Statistical Importance: high
The rate of fatal work injury for U.S. workers in 2011 was 3.5 per 100,000 full-time equivalent (FTE) workers.(9)
Your safety is your personal responsibility.
Always follow the correct procedures.
Never take shortcuts.
Take responsibility and clean up if you made a mess.
Clean and organize your workspace.
Ensure a clear and easy route to emergency exits and equipment.
Be alert and awake on the job.
Be attentive at all times to your work surroundings.
When in doubt, contact your supervisor or manager for instruction, guidance, or training.
Never take risks when it comes to safety.
Obey safety signs, stickers, and tags.
Take short breaks when you keep up a repetitive motion for a long period of time, and sit, stand, or walk with good posture.
Report serious injuries immediately to a supervisor and get emergency assistance.
Keep things in perspective. Hazards may be limitless, so focus on the most likely risks first.
- Strained backs and sliced fingers may be more popular in your workspace than would the risk of flooding (as in a basement office) or the risk of wild animals cutting loose (as in a zoo).
Statistical Importance: Moderate
24% of companies do not provide personal protective equipment training. (6)
Safety is a Team Effort
Educate everyone in the workplace about the safety requirements and consider posting a list of workplace safety tips. A workplace safety training will help them reduce or eliminate injuries and illnesses from occurring in the workplace.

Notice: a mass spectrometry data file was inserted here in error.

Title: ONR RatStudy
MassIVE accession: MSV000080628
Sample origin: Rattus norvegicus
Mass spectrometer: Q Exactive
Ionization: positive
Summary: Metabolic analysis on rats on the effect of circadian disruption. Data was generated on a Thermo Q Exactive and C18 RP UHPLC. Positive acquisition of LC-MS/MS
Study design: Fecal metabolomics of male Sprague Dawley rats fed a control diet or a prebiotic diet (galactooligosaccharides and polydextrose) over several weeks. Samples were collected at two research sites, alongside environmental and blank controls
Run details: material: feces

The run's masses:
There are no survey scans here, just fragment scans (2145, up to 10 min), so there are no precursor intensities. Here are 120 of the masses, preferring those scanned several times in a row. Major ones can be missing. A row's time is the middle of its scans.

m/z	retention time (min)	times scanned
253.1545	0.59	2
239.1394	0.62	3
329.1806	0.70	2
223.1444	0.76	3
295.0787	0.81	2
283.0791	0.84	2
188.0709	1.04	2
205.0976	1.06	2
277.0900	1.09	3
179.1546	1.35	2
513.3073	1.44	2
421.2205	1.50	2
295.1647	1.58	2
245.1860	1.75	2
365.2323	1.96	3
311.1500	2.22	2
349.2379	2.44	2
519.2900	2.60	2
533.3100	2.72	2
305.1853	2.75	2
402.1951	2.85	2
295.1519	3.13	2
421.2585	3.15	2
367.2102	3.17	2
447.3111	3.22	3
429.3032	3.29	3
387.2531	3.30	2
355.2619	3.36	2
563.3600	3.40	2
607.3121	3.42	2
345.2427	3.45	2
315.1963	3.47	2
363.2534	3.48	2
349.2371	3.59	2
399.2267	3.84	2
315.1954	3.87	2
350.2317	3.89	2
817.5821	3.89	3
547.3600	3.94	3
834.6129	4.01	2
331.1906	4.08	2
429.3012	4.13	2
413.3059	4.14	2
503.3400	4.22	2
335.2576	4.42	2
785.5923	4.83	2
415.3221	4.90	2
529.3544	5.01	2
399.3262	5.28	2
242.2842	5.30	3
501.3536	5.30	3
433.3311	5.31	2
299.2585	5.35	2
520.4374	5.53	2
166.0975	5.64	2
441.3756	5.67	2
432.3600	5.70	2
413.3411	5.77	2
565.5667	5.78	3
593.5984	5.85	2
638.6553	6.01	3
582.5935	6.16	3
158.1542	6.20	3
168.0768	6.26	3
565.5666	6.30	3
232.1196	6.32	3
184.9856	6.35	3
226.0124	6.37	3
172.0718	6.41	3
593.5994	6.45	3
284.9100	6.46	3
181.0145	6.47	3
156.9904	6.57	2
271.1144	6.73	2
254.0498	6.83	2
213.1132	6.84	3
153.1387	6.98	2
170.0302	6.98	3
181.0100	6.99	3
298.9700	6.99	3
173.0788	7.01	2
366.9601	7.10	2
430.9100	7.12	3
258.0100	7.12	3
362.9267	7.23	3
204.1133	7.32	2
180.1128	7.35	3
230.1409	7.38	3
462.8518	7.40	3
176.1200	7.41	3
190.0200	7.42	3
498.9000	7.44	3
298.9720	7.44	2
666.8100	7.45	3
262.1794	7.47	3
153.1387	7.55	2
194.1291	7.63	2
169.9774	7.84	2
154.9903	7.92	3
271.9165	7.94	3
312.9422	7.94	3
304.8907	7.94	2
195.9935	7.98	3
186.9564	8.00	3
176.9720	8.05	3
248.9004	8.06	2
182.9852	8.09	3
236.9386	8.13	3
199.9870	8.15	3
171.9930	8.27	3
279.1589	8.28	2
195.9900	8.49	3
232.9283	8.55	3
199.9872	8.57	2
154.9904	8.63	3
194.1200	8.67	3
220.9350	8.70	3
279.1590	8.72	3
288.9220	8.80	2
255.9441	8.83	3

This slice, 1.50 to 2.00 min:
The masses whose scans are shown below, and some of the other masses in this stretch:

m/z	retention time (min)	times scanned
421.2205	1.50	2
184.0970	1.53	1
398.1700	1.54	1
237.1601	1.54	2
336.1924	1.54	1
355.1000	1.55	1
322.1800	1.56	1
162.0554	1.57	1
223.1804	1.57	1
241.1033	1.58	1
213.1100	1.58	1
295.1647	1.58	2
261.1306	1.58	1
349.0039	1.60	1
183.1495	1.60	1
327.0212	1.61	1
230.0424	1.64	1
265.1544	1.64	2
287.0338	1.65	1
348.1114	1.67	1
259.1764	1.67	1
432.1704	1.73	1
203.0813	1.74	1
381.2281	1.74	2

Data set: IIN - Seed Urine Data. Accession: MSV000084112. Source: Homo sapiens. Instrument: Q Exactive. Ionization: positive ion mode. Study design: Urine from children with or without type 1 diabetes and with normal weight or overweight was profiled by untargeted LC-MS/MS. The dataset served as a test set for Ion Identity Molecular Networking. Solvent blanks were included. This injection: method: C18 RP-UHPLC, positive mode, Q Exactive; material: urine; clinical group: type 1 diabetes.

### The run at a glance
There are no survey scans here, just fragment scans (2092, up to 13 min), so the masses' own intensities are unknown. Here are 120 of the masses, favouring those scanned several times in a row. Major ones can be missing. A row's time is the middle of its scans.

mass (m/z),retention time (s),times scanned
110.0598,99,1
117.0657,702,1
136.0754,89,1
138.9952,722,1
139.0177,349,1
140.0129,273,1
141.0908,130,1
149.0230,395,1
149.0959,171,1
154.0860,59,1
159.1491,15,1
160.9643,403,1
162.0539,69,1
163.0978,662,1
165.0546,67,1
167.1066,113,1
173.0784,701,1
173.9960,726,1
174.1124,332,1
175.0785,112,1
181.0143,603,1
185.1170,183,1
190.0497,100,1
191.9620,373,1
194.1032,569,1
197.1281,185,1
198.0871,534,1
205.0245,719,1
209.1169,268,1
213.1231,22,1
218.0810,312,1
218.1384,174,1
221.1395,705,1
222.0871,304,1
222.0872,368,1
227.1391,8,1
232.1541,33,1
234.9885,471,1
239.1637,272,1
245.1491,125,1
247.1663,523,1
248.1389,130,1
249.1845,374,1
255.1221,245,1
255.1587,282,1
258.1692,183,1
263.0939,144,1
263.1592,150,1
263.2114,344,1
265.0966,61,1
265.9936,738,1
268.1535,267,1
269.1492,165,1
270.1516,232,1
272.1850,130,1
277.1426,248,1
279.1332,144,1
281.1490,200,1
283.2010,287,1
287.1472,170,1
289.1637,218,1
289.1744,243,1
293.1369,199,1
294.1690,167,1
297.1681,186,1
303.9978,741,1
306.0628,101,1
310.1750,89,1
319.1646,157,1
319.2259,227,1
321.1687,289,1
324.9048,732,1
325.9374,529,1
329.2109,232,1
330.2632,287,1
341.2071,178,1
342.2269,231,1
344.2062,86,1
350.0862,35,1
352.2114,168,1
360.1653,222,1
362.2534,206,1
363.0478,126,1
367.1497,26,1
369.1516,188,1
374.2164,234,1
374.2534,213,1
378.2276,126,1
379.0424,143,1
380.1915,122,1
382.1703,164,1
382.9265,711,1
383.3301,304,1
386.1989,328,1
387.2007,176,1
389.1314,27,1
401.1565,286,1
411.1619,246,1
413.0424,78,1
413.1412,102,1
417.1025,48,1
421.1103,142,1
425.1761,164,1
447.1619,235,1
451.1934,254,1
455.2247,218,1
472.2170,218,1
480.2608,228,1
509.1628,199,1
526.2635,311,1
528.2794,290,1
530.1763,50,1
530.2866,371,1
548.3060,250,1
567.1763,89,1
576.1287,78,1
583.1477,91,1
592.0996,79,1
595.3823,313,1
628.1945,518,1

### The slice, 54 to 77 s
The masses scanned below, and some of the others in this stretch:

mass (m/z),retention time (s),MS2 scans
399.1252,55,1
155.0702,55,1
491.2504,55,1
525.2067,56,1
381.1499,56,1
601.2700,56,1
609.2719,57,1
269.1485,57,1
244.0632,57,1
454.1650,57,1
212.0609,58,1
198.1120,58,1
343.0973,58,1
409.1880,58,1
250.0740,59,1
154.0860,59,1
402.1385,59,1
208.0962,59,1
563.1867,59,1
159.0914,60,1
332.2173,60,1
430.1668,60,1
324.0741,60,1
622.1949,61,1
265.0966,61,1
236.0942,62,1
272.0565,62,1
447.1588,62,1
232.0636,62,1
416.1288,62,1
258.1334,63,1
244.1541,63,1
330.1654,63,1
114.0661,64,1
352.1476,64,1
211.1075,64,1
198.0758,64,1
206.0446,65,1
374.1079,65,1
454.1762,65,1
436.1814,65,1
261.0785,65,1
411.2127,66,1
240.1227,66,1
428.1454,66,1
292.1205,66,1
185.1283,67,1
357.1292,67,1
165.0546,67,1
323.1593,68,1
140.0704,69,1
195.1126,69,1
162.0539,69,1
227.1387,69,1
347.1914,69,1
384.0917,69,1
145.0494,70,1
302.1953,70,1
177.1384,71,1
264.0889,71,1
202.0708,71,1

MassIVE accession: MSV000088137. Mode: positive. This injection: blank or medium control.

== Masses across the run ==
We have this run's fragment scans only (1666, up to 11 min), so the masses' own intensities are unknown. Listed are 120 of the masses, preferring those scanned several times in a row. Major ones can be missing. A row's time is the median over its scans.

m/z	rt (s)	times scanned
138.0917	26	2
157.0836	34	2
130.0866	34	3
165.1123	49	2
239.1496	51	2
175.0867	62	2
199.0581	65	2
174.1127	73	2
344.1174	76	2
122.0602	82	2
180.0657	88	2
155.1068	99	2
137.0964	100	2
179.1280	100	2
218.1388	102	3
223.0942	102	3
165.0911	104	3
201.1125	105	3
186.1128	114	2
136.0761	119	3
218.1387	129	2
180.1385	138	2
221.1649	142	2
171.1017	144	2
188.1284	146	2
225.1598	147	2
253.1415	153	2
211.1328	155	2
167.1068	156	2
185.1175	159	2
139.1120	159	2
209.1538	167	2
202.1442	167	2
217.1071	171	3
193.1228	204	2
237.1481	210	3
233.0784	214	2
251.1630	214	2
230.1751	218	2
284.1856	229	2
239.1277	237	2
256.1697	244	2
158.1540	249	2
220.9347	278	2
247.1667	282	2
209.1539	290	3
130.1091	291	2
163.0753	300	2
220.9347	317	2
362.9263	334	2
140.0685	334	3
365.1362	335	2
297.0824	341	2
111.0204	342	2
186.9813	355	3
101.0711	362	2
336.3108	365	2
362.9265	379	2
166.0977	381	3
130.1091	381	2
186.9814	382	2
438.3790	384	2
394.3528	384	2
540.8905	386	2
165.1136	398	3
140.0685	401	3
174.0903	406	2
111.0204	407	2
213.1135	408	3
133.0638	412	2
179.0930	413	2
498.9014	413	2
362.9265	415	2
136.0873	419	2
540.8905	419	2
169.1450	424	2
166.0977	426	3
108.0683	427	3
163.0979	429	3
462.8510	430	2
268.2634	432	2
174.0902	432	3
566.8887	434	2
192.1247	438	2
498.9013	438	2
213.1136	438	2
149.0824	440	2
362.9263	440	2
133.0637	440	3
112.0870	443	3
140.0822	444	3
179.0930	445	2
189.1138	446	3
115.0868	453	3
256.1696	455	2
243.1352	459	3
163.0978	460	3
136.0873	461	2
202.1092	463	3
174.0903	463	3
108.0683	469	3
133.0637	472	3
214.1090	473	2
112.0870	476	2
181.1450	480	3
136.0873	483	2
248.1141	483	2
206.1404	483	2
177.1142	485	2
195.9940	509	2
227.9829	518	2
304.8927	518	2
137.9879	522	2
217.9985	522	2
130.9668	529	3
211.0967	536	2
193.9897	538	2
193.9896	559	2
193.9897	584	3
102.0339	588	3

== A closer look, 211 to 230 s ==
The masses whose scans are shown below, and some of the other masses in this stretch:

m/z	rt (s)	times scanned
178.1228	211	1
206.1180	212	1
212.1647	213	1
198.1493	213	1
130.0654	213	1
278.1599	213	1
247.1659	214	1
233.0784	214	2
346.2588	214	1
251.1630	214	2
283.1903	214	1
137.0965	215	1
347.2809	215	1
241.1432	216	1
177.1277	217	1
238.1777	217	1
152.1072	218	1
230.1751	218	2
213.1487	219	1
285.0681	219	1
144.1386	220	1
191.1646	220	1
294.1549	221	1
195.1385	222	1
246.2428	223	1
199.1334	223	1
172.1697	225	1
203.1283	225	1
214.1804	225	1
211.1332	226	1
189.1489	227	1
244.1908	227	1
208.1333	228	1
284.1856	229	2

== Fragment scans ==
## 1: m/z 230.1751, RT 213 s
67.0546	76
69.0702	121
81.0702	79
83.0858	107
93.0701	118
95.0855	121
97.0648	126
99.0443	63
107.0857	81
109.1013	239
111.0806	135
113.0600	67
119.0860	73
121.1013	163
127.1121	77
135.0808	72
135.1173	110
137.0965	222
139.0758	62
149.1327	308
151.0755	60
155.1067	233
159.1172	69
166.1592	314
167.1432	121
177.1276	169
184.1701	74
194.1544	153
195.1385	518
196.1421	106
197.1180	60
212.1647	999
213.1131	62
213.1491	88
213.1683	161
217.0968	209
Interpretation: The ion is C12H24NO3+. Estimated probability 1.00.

Always keep the communication lines open with your co-workers, employers, or employees in order to promote and maintain a safe environment.
Immediately notify others of any (new or old) hazards that you perceive.
Be alert to hazards that could affect anyone— not just yourself; in this respect, maintain a team mentality at all times.
Report a hazardous condition immediately to your manager or supervisor.
Be conscious as to what others are doing around you, and do your best to ensure you don’t pose a hazard to them (and vice versa).
If you’re an employer, invite and involve your employees in safety planning; obtain their insight, give and take suggestions, and ensure that everyone is on the same page.
Statistical Importance: high
Falls are the leading cause of death in the workplace and cause taking 666 lives in 2011, accounting for 14% of all workplace deaths.(2)
An Uplifting Thought: Lifting and Climbing Safely
Always use both hands when lifting a heavy or cumbersome object.